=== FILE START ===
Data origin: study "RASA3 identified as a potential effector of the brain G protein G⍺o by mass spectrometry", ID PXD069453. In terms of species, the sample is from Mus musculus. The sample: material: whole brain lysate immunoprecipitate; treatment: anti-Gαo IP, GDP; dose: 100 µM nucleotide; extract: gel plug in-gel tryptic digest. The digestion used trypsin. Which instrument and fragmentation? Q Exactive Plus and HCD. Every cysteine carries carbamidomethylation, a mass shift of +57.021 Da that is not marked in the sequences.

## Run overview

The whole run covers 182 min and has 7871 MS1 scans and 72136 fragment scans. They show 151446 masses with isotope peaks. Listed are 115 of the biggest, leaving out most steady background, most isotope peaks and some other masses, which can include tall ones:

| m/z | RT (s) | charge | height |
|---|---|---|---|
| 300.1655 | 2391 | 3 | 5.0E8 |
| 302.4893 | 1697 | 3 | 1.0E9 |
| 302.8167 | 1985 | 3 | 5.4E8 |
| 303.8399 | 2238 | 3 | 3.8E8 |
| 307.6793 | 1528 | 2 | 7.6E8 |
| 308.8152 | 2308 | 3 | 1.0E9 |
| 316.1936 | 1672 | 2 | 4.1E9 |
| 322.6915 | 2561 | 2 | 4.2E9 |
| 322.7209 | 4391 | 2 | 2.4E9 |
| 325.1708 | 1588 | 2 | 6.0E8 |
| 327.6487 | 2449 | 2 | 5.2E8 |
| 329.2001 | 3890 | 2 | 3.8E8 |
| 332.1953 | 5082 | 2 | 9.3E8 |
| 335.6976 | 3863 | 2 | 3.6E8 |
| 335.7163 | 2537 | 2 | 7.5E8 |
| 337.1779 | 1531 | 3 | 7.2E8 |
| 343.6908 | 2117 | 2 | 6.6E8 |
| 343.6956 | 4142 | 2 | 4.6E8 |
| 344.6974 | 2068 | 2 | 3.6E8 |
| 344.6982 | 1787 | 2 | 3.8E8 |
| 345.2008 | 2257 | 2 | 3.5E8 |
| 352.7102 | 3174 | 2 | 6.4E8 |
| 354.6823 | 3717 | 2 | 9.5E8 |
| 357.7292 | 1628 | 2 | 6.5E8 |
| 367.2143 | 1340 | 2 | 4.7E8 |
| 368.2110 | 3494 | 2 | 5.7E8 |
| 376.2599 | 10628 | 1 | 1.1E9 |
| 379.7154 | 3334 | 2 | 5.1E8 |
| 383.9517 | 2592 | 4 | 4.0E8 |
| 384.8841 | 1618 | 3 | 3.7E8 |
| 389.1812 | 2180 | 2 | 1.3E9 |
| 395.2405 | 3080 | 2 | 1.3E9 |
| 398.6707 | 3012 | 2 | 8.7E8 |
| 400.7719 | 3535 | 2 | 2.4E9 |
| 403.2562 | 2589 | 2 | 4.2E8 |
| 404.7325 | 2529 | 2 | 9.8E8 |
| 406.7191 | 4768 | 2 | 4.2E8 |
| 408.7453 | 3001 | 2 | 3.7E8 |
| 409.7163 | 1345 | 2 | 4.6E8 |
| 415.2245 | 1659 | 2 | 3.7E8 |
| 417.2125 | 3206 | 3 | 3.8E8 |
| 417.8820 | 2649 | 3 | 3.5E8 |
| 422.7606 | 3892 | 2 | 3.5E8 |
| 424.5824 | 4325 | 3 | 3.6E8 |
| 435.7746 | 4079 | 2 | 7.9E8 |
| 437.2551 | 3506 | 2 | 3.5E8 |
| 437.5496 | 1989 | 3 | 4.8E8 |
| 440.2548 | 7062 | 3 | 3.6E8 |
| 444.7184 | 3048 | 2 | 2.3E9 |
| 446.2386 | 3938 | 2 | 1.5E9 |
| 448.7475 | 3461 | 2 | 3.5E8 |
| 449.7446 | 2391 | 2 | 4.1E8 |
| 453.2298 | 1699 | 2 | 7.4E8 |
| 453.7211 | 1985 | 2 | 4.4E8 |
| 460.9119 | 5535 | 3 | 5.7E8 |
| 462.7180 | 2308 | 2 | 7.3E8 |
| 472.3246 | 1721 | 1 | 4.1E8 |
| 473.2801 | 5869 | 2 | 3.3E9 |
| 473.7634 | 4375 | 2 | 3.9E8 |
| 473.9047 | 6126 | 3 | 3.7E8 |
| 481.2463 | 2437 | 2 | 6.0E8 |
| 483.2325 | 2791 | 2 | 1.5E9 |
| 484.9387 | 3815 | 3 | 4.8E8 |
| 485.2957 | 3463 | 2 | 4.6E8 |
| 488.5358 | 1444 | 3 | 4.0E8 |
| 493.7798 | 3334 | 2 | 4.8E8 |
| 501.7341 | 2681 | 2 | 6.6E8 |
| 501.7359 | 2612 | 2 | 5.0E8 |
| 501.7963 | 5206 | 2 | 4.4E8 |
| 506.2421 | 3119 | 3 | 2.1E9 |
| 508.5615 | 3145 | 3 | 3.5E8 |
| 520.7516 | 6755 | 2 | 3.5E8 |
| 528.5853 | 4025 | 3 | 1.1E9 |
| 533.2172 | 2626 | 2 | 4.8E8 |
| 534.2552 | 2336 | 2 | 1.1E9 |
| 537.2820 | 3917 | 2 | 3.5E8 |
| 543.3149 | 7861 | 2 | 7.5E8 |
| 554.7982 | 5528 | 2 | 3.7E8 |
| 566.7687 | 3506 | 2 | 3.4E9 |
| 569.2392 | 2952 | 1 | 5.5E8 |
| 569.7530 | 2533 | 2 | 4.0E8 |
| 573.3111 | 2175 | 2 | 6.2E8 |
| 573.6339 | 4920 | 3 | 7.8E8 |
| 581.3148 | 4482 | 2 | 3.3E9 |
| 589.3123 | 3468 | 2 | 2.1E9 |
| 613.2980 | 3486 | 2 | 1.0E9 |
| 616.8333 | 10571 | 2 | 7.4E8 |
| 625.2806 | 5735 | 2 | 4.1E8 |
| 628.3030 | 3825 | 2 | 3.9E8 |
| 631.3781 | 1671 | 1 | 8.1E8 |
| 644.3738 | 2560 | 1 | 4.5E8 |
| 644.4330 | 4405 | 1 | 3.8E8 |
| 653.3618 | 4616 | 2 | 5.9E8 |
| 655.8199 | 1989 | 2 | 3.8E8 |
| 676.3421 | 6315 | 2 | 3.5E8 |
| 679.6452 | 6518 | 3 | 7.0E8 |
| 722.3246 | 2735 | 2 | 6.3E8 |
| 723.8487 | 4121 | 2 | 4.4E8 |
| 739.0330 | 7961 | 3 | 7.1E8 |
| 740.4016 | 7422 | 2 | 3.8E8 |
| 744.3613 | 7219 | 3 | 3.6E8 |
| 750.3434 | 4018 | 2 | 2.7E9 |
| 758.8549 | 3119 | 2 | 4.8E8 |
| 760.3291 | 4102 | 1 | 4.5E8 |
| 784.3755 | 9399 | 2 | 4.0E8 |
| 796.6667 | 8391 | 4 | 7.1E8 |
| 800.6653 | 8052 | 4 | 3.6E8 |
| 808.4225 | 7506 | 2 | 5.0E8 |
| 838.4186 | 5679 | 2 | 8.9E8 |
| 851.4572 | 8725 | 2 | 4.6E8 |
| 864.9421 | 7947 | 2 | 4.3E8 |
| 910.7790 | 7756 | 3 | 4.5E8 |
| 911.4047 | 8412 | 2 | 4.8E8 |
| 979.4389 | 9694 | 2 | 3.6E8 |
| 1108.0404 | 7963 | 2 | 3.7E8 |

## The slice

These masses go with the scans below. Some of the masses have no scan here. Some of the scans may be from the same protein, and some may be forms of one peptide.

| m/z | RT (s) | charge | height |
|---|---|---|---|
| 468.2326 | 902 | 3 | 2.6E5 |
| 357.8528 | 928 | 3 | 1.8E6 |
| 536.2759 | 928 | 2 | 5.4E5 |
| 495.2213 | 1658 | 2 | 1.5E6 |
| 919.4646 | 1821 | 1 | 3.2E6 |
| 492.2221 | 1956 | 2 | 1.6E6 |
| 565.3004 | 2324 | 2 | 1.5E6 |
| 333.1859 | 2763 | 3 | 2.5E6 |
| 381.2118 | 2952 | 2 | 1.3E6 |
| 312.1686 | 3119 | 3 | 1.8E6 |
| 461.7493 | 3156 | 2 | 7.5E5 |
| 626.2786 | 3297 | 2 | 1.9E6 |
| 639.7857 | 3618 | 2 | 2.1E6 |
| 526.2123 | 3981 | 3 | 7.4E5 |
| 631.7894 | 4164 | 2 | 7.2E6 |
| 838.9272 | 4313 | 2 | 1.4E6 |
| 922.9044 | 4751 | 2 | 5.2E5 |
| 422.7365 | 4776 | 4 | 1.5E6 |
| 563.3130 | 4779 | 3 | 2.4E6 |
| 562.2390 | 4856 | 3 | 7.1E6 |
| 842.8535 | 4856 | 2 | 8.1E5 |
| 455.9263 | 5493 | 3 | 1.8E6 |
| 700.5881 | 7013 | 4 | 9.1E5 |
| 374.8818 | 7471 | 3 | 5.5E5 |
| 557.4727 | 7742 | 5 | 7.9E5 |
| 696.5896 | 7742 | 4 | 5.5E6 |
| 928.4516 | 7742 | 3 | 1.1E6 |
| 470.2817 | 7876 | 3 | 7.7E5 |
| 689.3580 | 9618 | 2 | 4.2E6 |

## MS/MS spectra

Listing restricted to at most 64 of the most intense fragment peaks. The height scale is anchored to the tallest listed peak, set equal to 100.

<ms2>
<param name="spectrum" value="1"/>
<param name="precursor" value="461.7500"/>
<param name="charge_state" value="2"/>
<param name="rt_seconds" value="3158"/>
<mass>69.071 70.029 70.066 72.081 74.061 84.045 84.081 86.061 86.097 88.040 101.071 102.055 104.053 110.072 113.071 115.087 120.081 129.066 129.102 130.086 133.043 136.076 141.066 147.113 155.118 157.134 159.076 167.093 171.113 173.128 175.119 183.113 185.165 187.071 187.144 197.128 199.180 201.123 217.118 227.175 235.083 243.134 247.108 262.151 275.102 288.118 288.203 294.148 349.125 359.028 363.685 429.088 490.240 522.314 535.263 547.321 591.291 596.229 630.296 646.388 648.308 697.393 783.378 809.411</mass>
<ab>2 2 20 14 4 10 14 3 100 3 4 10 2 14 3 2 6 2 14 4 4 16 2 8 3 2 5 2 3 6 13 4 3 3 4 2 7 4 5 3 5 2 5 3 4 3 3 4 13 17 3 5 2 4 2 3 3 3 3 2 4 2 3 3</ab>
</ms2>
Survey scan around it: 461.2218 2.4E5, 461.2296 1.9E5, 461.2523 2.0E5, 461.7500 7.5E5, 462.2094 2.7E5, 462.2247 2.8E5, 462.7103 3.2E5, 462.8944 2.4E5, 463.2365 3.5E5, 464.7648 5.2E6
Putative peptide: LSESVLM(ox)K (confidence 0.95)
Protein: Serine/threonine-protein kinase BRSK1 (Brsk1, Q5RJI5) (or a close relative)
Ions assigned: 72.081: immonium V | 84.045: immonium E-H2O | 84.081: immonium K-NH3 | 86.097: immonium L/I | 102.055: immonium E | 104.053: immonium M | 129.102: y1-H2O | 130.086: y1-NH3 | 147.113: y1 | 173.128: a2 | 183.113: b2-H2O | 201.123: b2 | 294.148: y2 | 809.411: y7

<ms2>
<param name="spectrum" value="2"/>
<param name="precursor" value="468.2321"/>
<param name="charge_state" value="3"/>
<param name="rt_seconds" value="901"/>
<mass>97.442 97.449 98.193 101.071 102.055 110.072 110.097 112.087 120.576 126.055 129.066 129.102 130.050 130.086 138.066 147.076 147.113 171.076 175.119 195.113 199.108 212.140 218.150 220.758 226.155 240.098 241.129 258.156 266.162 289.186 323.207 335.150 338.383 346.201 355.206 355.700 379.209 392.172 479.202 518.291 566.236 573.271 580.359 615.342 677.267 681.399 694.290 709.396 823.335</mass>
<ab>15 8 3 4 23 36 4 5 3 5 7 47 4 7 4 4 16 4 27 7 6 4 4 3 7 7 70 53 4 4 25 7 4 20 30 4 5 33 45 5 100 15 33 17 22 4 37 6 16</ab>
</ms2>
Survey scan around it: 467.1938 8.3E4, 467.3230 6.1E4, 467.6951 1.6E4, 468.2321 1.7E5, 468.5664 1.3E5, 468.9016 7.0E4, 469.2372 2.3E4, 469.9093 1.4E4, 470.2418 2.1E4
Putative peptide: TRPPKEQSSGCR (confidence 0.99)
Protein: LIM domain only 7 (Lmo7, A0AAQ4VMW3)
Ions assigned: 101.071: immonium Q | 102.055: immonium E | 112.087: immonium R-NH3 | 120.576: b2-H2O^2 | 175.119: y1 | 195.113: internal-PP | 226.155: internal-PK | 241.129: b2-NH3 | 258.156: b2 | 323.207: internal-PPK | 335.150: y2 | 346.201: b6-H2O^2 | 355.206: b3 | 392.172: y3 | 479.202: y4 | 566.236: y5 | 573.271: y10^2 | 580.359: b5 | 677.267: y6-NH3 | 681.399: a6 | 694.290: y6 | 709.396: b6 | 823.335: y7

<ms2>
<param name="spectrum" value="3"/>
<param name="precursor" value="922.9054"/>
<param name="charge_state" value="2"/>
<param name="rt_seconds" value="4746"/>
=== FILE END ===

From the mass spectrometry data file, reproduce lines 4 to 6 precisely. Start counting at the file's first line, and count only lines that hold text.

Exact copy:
| m/z | RT (s) | charge | height |
|---|---|---|---|
| 300.1655 | 2391 | 3 | 5.0E8 |